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US Air Force conducts exercise with F-35 fighter to evaluate air defense of B-2 and RQ-170


According to information published by the U.S. Air Force on August 6, 2020, the U.S. Force 53d Test and Evaluation Group planned and executed a $1.4 million Large Force Test Event (LFTE), August 4-6, 2020, designed to find solutions to Air Force prioritized Tactics Improvement Proposals for Suppression of Enemy Air Defense, low-observable ingress, and 4th-5th generation electronic attack interoperability. Principally, this LFTE assessed the tactics and viability of the F-35 to provide enhanced SEAD support to LO platforms, including the B-2 and RQ-170, within an operationally realistic environment.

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US Air Force conducts exercise with F 35 fighter to evaluate air defense of B 2 and RQ 170 925 001 U.S. Air Force RQ-170 Sentinel stealth drone (Picture source Robohub.org )


During this exercise, newer 4th generation platform capabilities were also evaluated in the LFTE (Large Force Test Event). Some scenarios tested 4th and 5th generation Joint and Coalition SEAD (Suppression of Enemy Air Defenses) integration contacts, while others examined how the latest unique 4th generation electronic attack capabilities can increase 5th generation freedom of maneuver in contested environments and vice versa.

Participants included the F-35A, F-22, and F-15E from the 422nd Test and Evaluation Squadron; the B-2 from the 72nd Test and Evaluation Squadron; the RQ-170 from the 44th Reconnaissance Squadron; the E/A-18G from the Navy’s VX-9 and Naval Aviation Warfighting Development Center; and command and control from the 605th Test and Evaluation Squadron. This unique combination of joint platforms maximized the development and evaluation of a combat-relevant capabilities.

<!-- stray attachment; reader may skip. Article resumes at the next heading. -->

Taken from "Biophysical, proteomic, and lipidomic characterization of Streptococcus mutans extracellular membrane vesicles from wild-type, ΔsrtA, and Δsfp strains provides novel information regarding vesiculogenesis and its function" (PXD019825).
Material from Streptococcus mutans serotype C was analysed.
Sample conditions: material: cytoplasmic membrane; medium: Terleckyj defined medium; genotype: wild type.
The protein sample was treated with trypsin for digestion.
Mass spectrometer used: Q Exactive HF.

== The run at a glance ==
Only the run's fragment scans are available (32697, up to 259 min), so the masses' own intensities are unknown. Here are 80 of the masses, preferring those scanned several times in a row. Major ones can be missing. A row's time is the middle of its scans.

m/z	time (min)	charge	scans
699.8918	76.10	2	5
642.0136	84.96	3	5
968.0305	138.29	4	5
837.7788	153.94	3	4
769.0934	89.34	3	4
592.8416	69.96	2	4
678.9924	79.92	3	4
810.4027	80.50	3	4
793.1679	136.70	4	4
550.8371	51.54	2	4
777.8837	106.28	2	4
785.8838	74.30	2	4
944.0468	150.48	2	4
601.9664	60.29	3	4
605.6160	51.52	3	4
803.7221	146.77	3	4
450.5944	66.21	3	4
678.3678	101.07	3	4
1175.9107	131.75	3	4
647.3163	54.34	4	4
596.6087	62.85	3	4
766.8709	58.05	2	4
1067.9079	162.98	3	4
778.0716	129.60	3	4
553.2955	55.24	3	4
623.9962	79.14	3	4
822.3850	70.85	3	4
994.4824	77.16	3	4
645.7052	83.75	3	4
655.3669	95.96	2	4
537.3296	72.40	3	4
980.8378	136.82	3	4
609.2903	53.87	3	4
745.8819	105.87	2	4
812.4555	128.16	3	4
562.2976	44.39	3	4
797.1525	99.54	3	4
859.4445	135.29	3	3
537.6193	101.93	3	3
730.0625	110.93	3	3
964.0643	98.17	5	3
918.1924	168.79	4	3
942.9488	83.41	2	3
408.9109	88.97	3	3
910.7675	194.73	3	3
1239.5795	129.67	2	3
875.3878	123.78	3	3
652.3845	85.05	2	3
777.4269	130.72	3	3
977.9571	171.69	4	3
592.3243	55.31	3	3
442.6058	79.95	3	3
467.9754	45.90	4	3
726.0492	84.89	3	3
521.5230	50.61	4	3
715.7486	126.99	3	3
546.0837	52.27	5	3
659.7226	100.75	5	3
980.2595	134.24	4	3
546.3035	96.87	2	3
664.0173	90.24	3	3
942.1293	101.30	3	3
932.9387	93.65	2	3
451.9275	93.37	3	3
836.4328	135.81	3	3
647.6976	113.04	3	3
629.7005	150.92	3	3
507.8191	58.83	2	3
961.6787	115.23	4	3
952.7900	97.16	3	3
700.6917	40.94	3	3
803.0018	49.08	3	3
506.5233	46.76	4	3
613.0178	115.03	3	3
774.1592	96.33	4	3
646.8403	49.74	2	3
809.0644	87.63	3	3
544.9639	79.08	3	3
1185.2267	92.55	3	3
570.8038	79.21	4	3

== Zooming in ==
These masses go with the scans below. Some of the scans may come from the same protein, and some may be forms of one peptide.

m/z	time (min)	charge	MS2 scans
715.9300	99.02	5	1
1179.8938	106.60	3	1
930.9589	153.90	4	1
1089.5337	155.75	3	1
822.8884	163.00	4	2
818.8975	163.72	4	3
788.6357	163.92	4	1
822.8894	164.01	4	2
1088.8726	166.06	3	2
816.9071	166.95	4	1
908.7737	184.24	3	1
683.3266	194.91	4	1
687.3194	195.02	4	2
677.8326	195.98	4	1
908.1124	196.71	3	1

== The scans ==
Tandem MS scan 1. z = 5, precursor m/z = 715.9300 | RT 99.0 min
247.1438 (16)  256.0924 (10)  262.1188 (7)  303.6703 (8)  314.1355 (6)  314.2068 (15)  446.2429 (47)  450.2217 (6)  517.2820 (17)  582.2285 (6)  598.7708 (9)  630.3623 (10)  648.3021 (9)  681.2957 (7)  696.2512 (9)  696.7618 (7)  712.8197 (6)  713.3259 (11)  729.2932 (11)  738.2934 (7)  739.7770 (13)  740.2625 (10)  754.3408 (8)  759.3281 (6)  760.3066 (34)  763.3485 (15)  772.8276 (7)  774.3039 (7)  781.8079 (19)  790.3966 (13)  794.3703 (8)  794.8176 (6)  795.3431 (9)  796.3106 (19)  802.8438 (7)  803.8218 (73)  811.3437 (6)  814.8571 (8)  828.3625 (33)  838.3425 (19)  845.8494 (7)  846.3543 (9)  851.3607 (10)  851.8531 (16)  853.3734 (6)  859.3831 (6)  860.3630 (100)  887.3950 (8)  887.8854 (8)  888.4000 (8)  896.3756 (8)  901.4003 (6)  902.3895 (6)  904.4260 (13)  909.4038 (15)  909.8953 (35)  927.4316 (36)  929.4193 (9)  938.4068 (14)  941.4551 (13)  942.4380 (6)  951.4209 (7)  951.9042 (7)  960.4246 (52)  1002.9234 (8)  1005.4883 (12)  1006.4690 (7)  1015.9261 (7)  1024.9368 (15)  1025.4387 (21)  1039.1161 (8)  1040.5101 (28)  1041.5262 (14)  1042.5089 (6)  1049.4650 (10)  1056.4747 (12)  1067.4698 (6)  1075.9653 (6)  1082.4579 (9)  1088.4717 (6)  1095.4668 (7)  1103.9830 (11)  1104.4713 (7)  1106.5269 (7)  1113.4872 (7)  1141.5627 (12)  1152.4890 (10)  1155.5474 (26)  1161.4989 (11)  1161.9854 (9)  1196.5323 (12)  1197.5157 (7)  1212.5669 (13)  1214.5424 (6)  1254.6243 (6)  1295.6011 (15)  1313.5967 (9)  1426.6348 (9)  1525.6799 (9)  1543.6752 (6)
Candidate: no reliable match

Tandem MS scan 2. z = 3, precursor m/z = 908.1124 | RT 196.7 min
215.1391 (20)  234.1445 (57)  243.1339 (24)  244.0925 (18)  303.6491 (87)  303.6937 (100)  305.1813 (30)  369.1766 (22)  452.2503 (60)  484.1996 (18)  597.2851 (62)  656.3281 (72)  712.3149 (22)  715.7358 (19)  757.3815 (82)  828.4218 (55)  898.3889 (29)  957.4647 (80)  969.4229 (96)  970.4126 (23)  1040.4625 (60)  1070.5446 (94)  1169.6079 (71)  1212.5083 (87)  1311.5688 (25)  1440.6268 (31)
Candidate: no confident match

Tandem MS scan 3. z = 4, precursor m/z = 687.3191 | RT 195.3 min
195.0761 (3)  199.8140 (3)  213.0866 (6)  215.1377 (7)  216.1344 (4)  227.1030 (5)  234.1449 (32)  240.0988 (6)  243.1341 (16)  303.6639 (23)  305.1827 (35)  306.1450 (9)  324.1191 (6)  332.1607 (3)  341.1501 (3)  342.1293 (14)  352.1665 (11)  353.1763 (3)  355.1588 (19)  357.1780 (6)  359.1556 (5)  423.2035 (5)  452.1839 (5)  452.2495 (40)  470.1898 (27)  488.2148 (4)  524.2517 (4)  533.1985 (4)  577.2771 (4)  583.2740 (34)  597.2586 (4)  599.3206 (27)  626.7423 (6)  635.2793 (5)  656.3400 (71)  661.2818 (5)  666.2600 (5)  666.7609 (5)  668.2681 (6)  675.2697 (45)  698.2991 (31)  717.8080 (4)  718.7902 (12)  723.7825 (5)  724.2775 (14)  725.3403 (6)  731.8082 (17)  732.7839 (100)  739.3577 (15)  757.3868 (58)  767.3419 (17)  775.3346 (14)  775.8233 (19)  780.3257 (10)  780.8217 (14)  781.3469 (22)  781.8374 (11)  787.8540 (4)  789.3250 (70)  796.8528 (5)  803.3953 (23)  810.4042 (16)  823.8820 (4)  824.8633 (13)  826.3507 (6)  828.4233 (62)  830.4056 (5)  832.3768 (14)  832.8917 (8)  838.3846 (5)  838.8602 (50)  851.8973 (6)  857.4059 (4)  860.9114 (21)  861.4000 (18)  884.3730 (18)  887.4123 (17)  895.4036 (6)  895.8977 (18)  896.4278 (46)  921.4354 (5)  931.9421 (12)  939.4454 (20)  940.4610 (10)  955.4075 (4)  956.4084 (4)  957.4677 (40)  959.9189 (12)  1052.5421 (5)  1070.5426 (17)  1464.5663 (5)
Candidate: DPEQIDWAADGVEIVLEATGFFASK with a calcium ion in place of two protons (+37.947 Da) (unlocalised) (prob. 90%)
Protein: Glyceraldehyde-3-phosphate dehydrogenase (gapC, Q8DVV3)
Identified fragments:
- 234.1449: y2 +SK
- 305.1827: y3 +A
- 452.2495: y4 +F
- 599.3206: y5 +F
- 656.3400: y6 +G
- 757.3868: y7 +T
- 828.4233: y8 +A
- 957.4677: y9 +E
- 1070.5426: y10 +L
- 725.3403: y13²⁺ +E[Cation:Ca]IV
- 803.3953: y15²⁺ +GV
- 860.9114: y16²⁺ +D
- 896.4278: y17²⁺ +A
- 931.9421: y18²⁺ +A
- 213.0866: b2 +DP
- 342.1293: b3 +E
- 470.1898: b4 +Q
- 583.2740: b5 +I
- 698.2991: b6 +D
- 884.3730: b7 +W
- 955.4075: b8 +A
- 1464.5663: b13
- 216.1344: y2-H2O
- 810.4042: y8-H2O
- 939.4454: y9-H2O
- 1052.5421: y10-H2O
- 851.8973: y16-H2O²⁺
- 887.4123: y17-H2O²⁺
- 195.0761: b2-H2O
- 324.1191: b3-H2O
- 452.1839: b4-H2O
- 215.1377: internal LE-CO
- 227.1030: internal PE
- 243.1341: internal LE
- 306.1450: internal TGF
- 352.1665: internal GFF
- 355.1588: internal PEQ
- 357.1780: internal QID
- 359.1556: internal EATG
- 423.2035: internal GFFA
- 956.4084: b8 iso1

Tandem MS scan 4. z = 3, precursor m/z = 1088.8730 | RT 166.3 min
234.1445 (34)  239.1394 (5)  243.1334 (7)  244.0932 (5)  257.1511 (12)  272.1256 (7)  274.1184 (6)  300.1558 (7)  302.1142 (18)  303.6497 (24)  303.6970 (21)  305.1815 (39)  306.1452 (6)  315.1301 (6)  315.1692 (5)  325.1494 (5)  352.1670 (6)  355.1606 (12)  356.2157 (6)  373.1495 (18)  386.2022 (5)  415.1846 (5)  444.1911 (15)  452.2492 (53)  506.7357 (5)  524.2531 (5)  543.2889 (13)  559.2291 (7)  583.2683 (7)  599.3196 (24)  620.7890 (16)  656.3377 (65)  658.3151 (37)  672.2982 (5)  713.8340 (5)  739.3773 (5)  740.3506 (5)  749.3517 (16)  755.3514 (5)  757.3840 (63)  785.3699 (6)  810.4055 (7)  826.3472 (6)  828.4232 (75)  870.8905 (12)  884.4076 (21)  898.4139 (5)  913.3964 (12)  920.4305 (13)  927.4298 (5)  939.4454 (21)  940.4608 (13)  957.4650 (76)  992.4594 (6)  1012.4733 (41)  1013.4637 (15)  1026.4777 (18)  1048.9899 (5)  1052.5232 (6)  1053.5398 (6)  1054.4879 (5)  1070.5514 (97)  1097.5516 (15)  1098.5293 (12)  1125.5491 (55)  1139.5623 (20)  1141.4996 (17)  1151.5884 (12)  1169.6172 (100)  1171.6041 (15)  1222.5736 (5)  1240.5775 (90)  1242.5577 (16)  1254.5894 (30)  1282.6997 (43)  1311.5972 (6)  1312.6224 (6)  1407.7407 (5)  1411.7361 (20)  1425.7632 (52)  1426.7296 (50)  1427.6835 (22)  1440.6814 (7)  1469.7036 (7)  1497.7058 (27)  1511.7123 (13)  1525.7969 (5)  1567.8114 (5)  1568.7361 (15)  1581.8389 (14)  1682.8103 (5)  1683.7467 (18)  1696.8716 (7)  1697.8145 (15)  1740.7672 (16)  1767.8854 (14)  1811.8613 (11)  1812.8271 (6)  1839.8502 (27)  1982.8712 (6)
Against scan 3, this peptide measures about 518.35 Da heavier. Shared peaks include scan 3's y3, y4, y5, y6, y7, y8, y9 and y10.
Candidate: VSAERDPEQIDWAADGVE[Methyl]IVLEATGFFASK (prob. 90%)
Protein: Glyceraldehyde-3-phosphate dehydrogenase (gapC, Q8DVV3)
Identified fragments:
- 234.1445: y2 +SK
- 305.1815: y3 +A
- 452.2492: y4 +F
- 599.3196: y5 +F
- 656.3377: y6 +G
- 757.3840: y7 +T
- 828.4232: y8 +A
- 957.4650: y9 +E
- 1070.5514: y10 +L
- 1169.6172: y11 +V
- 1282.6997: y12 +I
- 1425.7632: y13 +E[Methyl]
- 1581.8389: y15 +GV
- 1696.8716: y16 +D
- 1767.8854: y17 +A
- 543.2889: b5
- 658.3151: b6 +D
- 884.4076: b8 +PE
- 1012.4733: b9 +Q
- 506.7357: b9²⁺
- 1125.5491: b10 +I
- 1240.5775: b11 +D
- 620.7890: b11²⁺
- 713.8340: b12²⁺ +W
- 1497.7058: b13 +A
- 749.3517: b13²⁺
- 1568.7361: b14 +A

LFTEs are Air Combat Command’s principal event for operational test warfighters to evaluate the suitability and effectiveness of emerging capabilities within an integrated and operationally realistic scenario. Unlike joint or multiple-platform exercises that focus on the training and readiness for units with fielded capabilities, such as Red Flag, LFTEs focus on yet to be fielded hardware, software, and tactics. Results from LFTEs inform a wide range of efforts to include capability development and the latest tactics, with a focus on integration.

The B-2 Spirit, also known as the Stealth Bomber, is an American heavy strategic bomber, featuring low observable stealth technology designed by the Company Northrop Grumman. The B-2 provides the penetrating flexibility and effectiveness inherent in manned bombers. Its low-observable, or "stealth," characteristics give it the unique ability to penetrate an enemy's most sophisticated defenses and threaten its most valued, and heavily defended, targets. Its capability to penetrate air defenses and threaten effective retaliation provides a strong, effective deterrent and combat force well into the 21st century.

The B-2 is able to carry up to 18,000 kg of weapons, including conventional and nuclear weapons, precision-guided munitions, gravity bombs and a range of maritime weapons.

The RQ-170 Sentinel (colloquially known as The Beast of Kandahar) is an unmanned aerial vehicle (UAV) developed by Lockheed Martin and operated by the United States Air Force (USAF) for the Central Intelligence Agency. While the USAF has released few details on the UAV's design or capabilities, defense analysts believe that it is a stealth aircraft fitted with reconnaissance equipment.

According to information released on Internet, RQ-170 Sentinel is fitted with an active electronically scanned array radar, synthetic aperture radar and signal intelligence in its belly fairings. It also has electro-optic and infra-red sensors that are incorporated in the upper surface of the wings.